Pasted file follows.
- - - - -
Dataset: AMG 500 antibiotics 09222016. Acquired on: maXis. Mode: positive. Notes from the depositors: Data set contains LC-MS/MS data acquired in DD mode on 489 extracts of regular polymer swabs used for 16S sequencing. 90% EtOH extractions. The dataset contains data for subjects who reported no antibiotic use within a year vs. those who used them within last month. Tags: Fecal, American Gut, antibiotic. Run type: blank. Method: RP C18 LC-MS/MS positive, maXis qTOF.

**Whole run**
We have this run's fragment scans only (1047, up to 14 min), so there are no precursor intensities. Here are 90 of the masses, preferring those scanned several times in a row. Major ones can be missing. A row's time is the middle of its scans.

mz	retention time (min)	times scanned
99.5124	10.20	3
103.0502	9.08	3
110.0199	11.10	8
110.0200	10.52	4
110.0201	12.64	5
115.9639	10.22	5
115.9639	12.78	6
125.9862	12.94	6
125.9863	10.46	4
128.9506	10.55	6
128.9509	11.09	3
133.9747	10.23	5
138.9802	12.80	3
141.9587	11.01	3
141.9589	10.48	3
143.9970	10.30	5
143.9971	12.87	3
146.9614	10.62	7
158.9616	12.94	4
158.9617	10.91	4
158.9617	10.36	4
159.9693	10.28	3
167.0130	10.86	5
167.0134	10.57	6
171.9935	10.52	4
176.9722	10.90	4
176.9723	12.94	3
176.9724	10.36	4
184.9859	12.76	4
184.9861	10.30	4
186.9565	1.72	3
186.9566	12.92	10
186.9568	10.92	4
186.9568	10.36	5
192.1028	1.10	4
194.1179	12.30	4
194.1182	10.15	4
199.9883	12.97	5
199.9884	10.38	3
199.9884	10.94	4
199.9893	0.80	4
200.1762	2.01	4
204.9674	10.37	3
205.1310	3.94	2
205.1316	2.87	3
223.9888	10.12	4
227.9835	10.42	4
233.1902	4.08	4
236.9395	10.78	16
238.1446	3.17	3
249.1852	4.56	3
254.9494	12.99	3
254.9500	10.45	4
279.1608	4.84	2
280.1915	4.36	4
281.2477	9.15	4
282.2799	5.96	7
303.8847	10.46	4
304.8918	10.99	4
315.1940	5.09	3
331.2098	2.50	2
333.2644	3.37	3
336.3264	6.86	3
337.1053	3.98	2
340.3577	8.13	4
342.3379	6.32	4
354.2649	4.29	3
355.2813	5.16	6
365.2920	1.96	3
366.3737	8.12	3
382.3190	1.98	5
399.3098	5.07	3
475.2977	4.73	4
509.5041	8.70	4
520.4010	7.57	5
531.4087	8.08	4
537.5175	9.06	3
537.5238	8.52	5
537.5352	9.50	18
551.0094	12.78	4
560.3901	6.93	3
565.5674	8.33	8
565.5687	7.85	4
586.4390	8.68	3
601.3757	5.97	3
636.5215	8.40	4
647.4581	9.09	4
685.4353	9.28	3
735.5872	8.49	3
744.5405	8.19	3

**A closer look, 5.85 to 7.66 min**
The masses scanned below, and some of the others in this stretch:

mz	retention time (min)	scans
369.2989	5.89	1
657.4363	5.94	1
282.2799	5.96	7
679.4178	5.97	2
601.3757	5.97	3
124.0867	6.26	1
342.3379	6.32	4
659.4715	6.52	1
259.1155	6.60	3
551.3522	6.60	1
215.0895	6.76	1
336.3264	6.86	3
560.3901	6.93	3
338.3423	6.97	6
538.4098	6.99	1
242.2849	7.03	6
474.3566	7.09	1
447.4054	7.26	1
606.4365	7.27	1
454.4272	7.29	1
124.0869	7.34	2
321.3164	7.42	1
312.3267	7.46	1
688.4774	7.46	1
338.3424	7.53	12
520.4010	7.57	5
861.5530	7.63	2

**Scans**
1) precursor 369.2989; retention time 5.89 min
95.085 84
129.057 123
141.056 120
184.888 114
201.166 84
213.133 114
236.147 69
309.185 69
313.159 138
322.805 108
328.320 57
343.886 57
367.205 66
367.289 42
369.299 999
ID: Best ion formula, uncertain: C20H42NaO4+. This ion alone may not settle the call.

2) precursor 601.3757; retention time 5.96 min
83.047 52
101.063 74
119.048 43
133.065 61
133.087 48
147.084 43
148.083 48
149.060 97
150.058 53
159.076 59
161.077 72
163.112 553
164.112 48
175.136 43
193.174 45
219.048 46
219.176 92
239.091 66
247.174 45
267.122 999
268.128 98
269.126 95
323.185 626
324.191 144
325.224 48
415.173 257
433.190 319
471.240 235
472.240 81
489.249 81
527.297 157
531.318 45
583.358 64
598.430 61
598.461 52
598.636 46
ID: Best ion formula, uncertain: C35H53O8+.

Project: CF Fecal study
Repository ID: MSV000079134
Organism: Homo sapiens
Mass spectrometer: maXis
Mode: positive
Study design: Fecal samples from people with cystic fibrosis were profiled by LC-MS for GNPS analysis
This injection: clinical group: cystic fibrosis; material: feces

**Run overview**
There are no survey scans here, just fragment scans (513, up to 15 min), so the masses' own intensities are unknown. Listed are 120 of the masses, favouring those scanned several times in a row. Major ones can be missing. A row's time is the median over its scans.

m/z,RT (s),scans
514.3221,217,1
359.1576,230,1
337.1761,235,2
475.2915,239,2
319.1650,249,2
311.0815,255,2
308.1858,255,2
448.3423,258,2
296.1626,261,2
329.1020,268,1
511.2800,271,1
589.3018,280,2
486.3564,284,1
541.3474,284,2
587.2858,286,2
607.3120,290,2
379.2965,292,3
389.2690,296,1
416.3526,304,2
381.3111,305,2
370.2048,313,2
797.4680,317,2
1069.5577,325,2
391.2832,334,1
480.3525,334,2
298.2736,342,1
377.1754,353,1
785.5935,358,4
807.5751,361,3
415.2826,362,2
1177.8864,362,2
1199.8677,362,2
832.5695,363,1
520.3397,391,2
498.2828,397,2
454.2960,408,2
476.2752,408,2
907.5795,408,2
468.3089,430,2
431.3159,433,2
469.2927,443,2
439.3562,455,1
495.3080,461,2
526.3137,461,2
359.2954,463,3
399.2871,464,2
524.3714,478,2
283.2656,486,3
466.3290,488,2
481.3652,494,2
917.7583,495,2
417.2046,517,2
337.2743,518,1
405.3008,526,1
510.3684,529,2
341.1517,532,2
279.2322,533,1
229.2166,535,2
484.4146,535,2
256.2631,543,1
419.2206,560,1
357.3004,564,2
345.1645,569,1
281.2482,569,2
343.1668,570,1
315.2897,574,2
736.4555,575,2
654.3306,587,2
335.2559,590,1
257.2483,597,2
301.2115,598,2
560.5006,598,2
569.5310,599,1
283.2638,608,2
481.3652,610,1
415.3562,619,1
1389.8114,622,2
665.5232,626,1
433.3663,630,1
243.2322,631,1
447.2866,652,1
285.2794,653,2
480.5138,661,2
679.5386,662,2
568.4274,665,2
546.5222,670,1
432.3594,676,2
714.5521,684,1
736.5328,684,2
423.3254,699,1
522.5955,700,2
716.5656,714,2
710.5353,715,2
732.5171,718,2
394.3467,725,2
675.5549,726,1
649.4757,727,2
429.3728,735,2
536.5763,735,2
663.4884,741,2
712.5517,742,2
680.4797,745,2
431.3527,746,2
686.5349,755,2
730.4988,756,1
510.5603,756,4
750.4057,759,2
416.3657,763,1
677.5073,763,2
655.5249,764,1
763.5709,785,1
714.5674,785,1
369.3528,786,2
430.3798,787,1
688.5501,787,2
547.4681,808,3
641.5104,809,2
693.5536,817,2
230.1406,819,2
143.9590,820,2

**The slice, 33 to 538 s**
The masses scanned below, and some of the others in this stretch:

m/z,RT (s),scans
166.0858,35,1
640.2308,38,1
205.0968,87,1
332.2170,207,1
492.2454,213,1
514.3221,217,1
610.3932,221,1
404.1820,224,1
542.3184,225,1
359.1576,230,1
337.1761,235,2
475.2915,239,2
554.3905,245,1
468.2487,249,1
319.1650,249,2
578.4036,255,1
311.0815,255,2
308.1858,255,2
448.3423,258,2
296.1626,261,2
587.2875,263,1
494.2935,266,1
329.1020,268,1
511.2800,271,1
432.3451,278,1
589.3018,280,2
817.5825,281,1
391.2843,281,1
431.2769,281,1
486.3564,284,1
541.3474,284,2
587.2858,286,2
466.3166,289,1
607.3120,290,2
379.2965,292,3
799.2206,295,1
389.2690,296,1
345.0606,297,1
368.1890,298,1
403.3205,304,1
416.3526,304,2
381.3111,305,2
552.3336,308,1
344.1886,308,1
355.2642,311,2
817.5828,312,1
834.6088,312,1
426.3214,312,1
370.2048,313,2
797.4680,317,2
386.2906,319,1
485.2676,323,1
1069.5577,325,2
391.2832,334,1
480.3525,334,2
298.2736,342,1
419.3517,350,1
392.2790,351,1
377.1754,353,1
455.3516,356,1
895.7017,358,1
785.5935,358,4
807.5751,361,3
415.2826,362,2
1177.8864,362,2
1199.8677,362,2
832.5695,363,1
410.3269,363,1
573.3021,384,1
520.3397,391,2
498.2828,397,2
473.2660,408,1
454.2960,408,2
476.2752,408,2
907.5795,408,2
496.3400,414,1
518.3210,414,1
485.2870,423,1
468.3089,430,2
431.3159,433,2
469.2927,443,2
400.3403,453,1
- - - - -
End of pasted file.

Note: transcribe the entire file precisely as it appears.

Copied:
Dataset: AMG 500 antibiotics 09222016. Acquired on: maXis. Mode: positive. Notes from the depositors: Data set contains LC-MS/MS data acquired in DD mode on 489 extracts of regular polymer swabs used for 16S sequencing. 90% EtOH extractions. The dataset contains data for subjects who reported no antibiotic use within a year vs. those who used them within last month. Tags: Fecal, American Gut, antibiotic. Run type: blank. Method: RP C18 LC-MS/MS positive, maXis qTOF.

**Whole run**
We have this run's fragment scans only (1047, up to 14 min), so there are no precursor intensities. Here are 90 of the masses, preferring those scanned several times in a row. Major ones can be missing. A row's time is the middle of its scans.

mz	retention time (min)	times scanned
99.5124	10.20	3
103.0502	9.08	3
110.0199	11.10	8
110.0200	10.52	4
110.0201	12.64	5
115.9639	10.22	5
115.9639	12.78	6
125.9862	12.94	6
125.9863	10.46	4
128.9506	10.55	6
128.9509	11.09	3
133.9747	10.23	5
138.9802	12.80	3
141.9587	11.01	3
141.9589	10.48	3
143.9970	10.30	5
143.9971	12.87	3
146.9614	10.62	7
158.9616	12.94	4
158.9617	10.91	4
158.9617	10.36	4
159.9693	10.28	3
167.0130	10.86	5
167.0134	10.57	6
171.9935	10.52	4
176.9722	10.90	4
176.9723	12.94	3
176.9724	10.36	4
184.9859	12.76	4
184.9861	10.30	4
186.9565	1.72	3
186.9566	12.92	10
186.9568	10.92	4
186.9568	10.36	5
192.1028	1.10	4
194.1179	12.30	4
194.1182	10.15	4
199.9883	12.97	5
199.9884	10.38	3
199.9884	10.94	4
199.9893	0.80	4
200.1762	2.01	4
204.9674	10.37	3
205.1310	3.94	2
205.1316	2.87	3
223.9888	10.12	4
227.9835	10.42	4
233.1902	4.08	4
236.9395	10.78	16
238.1446	3.17	3
249.1852	4.56	3
254.9494	12.99	3
254.9500	10.45	4
279.1608	4.84	2
280.1915	4.36	4
281.2477	9.15	4
282.2799	5.96	7
303.8847	10.46	4
304.8918	10.99	4
315.1940	5.09	3
331.2098	2.50	2
333.2644	3.37	3
336.3264	6.86	3
337.1053	3.98	2
340.3577	8.13	4
342.3379	6.32	4
354.2649	4.29	3
355.2813	5.16	6
365.2920	1.96	3
366.3737	8.12	3
382.3190	1.98	5
399.3098	5.07	3
475.2977	4.73	4
509.5041	8.70	4
520.4010	7.57	5
531.4087	8.08	4
537.5175	9.06	3
537.5238	8.52	5
537.5352	9.50	18
551.0094	12.78	4
560.3901	6.93	3
565.5674	8.33	8
565.5687	7.85	4
586.4390	8.68	3
601.3757	5.97	3
636.5215	8.40	4
647.4581	9.09	4
685.4353	9.28	3
735.5872	8.49	3
744.5405	8.19	3

**A closer look, 5.85 to 7.66 min**
The masses scanned below, and some of the others in this stretch:

mz	retention time (min)	scans
369.2989	5.89	1
657.4363	5.94	1
282.2799	5.96	7
679.4178	5.97	2
601.3757	5.97	3
124.0867	6.26	1
342.3379	6.32	4
659.4715	6.52	1
259.1155	6.60	3
551.3522	6.60	1
215.0895	6.76	1
336.3264	6.86	3
560.3901	6.93	3
338.3423	6.97	6
538.4098	6.99	1
242.2849	7.03	6
474.3566	7.09	1
447.4054	7.26	1
606.4365	7.27	1
454.4272	7.29	1
124.0869	7.34	2
321.3164	7.42	1
312.3267	7.46	1
688.4774	7.46	1
338.3424	7.53	12
520.4010	7.57	5
861.5530	7.63	2

**Scans**
1) precursor 369.2989; retention time 5.89 min
95.085 84
129.057 123
141.056 120
184.888 114
201.166 84
213.133 114
236.147 69
309.185 69
313.159 138
322.805 108
328.320 57
343.886 57
367.205 66
367.289 42
369.299 999
ID: Best ion formula, uncertain: C20H42NaO4+. This ion alone may not settle the call.

2) precursor 601.3757; retention time 5.96 min
83.047 52
101.063 74
119.048 43
133.065 61
133.087 48
147.084 43
148.083 48
149.060 97
150.058 53
159.076 59
161.077 72
163.112 553
164.112 48
175.136 43
193.174 45
219.048 46
219.176 92
239.091 66
247.174 45
267.122 999
268.128 98
269.126 95
323.185 626
324.191 144
325.224 48
415.173 257
433.190 319
471.240 235
472.240 81
489.249 81
527.297 157
531.318 45
583.358 64
598.430 61
598.461 52
598.636 46
ID: Best ion formula, uncertain: C35H53O8+.

Project: CF Fecal study
Repository ID: MSV000079134
Organism: Homo sapiens
Mass spectrometer: maXis
Mode: positive
Study design: Fecal samples from people with cystic fibrosis were profiled by LC-MS for GNPS analysis
This injection: clinical group: cystic fibrosis; material: feces

**Run overview**
There are no survey scans here, just fragment scans (513, up to 15 min), so the masses' own intensities are unknown. Listed are 120 of the masses, favouring those scanned several times in a row. Major ones can be missing. A row's time is the median over its scans.

m/z,RT (s),scans
514.3221,217,1
359.1576,230,1
337.1761,235,2
475.2915,239,2
319.1650,249,2
311.0815,255,2
308.1858,255,2
448.3423,258,2
296.1626,261,2
329.1020,268,1
511.2800,271,1
589.3018,280,2
486.3564,284,1
541.3474,284,2
587.2858,286,2
607.3120,290,2
379.2965,292,3
389.2690,296,1
416.3526,304,2
381.3111,305,2
370.2048,313,2
797.4680,317,2
1069.5577,325,2
391.2832,334,1
480.3525,334,2
298.2736,342,1
377.1754,353,1
785.5935,358,4
807.5751,361,3
415.2826,362,2
1177.8864,362,2
1199.8677,362,2
832.5695,363,1
520.3397,391,2
498.2828,397,2
454.2960,408,2
476.2752,408,2
907.5795,408,2
468.3089,430,2
431.3159,433,2
469.2927,443,2
439.3562,455,1
495.3080,461,2
526.3137,461,2
359.2954,463,3
399.2871,464,2
524.3714,478,2
283.2656,486,3
466.3290,488,2
481.3652,494,2
917.7583,495,2
417.2046,517,2
337.2743,518,1
405.3008,526,1
510.3684,529,2
341.1517,532,2
279.2322,533,1
229.2166,535,2
484.4146,535,2
256.2631,543,1
419.2206,560,1
357.3004,564,2
345.1645,569,1
281.2482,569,2
343.1668,570,1
315.2897,574,2
736.4555,575,2
654.3306,587,2
335.2559,590,1
257.2483,597,2
301.2115,598,2
560.5006,598,2
569.5310,599,1
283.2638,608,2
481.3652,610,1
415.3562,619,1
1389.8114,622,2
665.5232,626,1
433.3663,630,1
243.2322,631,1
447.2866,652,1
285.2794,653,2
480.5138,661,2
679.5386,662,2
568.4274,665,2
546.5222,670,1
432.3594,676,2
714.5521,684,1
736.5328,684,2
423.3254,699,1
522.5955,700,2
716.5656,714,2
710.5353,715,2
732.5171,718,2
394.3467,725,2
675.5549,726,1
649.4757,727,2
429.3728,735,2
536.5763,735,2
663.4884,741,2
712.5517,742,2
680.4797,745,2
431.3527,746,2
686.5349,755,2
730.4988,756,1
510.5603,756,4
750.4057,759,2
416.3657,763,1
677.5073,763,2
655.5249,764,1
763.5709,785,1
714.5674,785,1
369.3528,786,2
430.3798,787,1
688.5501,787,2
547.4681,808,3
641.5104,809,2
693.5536,817,2
230.1406,819,2
143.9590,820,2

**The slice, 33 to 538 s**
The masses scanned below, and some of the others in this stretch:

m/z,RT (s),scans
166.0858,35,1
640.2308,38,1
205.0968,87,1
332.2170,207,1
492.2454,213,1
514.3221,217,1
610.3932,221,1
404.1820,224,1
542.3184,225,1
359.1576,230,1
337.1761,235,2
475.2915,239,2
554.3905,245,1
468.2487,249,1
319.1650,249,2
578.4036,255,1
311.0815,255,2
308.1858,255,2
448.3423,258,2
296.1626,261,2
587.2875,263,1
494.2935,266,1
329.1020,268,1
511.2800,271,1
432.3451,278,1
589.3018,280,2
817.5825,281,1
391.2843,281,1
431.2769,281,1
486.3564,284,1
541.3474,284,2
587.2858,286,2
466.3166,289,1
607.3120,290,2
379.2965,292,3
799.2206,295,1
389.2690,296,1
345.0606,297,1
368.1890,298,1
403.3205,304,1
416.3526,304,2
381.3111,305,2
552.3336,308,1
344.1886,308,1
355.2642,311,2
817.5828,312,1
834.6088,312,1
426.3214,312,1
370.2048,313,2
797.4680,317,2
386.2906,319,1
485.2676,323,1
1069.5577,325,2
391.2832,334,1
480.3525,334,2
298.2736,342,1
419.3517,350,1
392.2790,351,1
377.1754,353,1
455.3516,356,1
895.7017,358,1
785.5935,358,4
807.5751,361,3
415.2826,362,2
1177.8864,362,2
1199.8677,362,2
832.5695,363,1
410.3269,363,1
573.3021,384,1
520.3397,391,2
498.2828,397,2
473.2660,408,1
454.2960,408,2
476.2752,408,2
907.5795,408,2
496.3400,414,1
518.3210,414,1
485.2870,423,1
468.3089,430,2
431.3159,433,2
469.2927,443,2
400.3403,453,1